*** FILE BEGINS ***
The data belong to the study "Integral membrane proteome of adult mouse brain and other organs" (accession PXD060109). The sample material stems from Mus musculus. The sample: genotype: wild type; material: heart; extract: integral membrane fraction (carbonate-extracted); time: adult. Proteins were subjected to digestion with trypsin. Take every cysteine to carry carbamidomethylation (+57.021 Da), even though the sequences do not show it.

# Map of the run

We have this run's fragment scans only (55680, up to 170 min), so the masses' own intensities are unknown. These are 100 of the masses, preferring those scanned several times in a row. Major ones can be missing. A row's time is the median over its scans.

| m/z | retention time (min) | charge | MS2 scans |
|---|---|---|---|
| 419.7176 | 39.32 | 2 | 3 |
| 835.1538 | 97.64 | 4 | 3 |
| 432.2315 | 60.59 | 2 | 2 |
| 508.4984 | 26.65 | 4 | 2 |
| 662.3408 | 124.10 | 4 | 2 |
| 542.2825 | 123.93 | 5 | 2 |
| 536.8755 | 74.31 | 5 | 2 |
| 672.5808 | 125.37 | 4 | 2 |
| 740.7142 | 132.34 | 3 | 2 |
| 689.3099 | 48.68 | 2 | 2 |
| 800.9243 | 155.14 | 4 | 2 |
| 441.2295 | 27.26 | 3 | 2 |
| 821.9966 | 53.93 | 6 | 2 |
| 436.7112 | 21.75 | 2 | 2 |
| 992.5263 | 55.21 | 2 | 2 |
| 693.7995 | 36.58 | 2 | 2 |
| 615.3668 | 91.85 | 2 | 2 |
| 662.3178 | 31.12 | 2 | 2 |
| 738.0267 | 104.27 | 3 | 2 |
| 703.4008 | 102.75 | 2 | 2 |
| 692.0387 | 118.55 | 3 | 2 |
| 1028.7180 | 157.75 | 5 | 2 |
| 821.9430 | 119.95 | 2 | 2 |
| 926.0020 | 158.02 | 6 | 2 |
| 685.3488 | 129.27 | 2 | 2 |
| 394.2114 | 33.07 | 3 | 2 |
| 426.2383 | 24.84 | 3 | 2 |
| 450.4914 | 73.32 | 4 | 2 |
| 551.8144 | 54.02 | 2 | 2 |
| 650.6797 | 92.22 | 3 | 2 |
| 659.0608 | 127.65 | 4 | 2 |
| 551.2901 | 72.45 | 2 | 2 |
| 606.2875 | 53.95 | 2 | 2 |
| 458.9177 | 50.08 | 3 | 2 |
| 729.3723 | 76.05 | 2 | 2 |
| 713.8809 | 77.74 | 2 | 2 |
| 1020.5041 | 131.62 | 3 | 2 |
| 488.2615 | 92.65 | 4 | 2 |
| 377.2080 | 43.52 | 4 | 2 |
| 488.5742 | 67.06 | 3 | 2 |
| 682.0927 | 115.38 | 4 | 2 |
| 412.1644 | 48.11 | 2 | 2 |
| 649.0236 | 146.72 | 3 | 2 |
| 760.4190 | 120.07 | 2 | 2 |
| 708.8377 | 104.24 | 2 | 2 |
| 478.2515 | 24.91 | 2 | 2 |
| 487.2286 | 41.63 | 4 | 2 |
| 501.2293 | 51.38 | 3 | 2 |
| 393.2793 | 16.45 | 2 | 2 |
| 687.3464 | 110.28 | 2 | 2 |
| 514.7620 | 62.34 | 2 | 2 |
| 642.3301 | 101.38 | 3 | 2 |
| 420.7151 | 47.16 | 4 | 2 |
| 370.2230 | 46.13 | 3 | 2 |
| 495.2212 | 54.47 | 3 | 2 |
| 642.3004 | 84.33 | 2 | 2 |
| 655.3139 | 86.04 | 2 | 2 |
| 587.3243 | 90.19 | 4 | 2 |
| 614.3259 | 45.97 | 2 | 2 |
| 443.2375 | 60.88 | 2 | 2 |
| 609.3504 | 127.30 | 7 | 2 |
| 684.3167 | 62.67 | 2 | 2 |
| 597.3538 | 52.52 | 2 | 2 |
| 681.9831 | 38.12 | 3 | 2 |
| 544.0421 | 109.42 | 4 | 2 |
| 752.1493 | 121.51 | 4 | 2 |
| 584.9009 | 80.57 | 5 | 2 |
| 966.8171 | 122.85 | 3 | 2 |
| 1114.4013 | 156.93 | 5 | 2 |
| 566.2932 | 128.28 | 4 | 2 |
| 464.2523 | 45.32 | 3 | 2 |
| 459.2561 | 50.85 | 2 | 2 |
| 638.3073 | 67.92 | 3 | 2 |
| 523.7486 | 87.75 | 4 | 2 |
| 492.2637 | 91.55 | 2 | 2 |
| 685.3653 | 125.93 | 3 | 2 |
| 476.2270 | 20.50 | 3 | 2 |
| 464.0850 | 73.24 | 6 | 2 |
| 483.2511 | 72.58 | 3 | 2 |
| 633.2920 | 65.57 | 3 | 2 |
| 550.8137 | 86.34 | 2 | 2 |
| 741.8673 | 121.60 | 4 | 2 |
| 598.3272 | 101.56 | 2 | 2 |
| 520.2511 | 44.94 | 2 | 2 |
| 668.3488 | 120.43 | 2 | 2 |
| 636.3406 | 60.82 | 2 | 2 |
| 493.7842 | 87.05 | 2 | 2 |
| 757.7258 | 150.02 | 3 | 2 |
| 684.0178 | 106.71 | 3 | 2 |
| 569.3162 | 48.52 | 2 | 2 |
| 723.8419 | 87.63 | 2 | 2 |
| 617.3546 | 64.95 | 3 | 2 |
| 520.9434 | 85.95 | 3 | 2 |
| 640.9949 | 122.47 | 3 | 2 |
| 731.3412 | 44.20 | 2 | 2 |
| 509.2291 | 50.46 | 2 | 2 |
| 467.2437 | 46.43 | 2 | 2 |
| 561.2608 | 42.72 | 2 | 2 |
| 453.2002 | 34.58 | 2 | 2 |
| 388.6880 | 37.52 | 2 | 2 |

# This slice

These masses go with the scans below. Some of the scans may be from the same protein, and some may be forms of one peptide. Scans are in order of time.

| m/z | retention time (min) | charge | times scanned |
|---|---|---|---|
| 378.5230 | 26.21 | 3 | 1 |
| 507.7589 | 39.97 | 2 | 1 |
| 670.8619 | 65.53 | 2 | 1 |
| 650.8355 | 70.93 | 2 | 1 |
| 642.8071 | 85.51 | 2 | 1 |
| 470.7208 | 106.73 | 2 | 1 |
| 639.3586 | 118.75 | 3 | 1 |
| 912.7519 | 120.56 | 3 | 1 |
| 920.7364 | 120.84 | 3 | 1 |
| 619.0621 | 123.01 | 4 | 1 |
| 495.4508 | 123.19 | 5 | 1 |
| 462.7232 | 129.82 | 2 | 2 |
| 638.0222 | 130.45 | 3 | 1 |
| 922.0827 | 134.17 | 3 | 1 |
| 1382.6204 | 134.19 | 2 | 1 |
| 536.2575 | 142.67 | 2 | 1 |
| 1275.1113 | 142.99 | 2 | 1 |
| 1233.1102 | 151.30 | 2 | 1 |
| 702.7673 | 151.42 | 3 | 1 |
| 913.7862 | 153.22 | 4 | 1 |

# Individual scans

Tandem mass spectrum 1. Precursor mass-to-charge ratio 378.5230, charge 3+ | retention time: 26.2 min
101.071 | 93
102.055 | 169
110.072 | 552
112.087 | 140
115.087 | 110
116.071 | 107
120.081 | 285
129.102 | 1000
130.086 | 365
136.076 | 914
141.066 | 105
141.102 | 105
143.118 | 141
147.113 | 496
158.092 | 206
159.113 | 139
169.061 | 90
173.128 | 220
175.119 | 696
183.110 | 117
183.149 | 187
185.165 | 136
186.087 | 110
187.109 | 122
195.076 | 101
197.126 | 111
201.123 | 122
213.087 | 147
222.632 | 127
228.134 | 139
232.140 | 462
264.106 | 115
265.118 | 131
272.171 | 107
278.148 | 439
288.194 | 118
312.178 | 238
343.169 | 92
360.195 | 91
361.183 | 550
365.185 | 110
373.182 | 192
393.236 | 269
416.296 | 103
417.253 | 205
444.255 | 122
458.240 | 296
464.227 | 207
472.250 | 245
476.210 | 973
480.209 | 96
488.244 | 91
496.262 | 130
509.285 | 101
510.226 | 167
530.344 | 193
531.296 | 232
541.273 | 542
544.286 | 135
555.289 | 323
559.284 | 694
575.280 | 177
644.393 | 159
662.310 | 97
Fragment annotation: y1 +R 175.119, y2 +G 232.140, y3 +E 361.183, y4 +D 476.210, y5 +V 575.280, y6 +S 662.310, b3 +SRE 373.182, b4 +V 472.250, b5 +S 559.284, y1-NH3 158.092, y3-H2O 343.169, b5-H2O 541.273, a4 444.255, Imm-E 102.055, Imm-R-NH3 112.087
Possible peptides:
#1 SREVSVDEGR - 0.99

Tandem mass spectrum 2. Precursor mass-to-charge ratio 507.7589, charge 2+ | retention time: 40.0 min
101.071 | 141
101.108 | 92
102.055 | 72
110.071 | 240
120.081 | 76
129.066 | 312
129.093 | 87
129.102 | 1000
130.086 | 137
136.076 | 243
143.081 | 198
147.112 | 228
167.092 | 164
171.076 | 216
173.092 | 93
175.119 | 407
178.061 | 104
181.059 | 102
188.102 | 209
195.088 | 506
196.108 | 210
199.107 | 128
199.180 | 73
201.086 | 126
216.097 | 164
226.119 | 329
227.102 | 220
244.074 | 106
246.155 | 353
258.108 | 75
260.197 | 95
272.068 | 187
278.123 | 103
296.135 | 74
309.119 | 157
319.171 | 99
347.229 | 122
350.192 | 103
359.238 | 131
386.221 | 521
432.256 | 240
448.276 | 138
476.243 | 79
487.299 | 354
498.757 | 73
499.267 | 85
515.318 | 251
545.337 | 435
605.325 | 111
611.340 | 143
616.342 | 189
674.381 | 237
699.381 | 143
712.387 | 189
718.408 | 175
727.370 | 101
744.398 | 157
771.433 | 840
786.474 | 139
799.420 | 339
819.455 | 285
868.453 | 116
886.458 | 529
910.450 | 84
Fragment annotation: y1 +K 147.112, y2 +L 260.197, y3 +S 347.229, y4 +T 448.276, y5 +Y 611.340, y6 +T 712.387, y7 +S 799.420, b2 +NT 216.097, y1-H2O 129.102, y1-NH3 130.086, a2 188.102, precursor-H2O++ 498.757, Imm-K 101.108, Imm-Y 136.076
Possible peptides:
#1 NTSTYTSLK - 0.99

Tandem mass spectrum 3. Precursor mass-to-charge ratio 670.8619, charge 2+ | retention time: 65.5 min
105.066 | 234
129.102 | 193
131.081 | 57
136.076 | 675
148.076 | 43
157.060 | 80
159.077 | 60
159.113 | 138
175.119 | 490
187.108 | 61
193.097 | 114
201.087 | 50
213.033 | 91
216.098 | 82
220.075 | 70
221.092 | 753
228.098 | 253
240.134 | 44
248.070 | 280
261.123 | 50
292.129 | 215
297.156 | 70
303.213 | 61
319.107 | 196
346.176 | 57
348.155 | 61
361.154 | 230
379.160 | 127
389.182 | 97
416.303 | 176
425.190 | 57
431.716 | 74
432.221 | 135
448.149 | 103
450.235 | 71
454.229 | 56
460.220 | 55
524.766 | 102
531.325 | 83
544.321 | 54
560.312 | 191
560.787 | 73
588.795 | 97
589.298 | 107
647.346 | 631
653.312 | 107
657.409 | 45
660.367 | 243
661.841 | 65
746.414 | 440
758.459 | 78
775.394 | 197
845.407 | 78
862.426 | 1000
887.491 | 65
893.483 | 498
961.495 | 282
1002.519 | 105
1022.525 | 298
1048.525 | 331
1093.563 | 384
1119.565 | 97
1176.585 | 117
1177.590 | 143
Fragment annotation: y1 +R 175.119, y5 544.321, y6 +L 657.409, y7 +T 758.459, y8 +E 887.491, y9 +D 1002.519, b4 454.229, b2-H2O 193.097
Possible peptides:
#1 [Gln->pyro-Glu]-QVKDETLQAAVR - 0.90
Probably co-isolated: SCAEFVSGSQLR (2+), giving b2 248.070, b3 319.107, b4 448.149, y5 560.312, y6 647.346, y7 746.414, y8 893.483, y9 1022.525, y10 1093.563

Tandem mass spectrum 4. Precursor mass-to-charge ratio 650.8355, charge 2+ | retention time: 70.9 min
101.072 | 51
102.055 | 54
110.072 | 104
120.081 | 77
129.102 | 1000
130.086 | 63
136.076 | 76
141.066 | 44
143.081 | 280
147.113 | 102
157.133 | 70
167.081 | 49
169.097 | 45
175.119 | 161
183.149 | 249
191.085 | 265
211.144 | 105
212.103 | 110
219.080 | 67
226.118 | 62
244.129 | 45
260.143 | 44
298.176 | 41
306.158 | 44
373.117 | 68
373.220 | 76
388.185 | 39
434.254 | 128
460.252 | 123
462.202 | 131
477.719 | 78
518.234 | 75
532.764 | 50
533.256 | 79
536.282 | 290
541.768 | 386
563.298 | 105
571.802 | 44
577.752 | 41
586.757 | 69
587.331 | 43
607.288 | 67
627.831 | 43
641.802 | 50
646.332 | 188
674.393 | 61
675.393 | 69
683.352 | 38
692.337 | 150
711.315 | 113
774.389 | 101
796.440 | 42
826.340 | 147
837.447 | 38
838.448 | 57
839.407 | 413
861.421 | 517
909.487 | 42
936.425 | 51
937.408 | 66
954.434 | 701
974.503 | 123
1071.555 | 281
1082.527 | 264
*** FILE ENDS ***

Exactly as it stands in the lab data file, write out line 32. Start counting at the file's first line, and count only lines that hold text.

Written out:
| 426.2383 | 24.84 | 3 | 2 |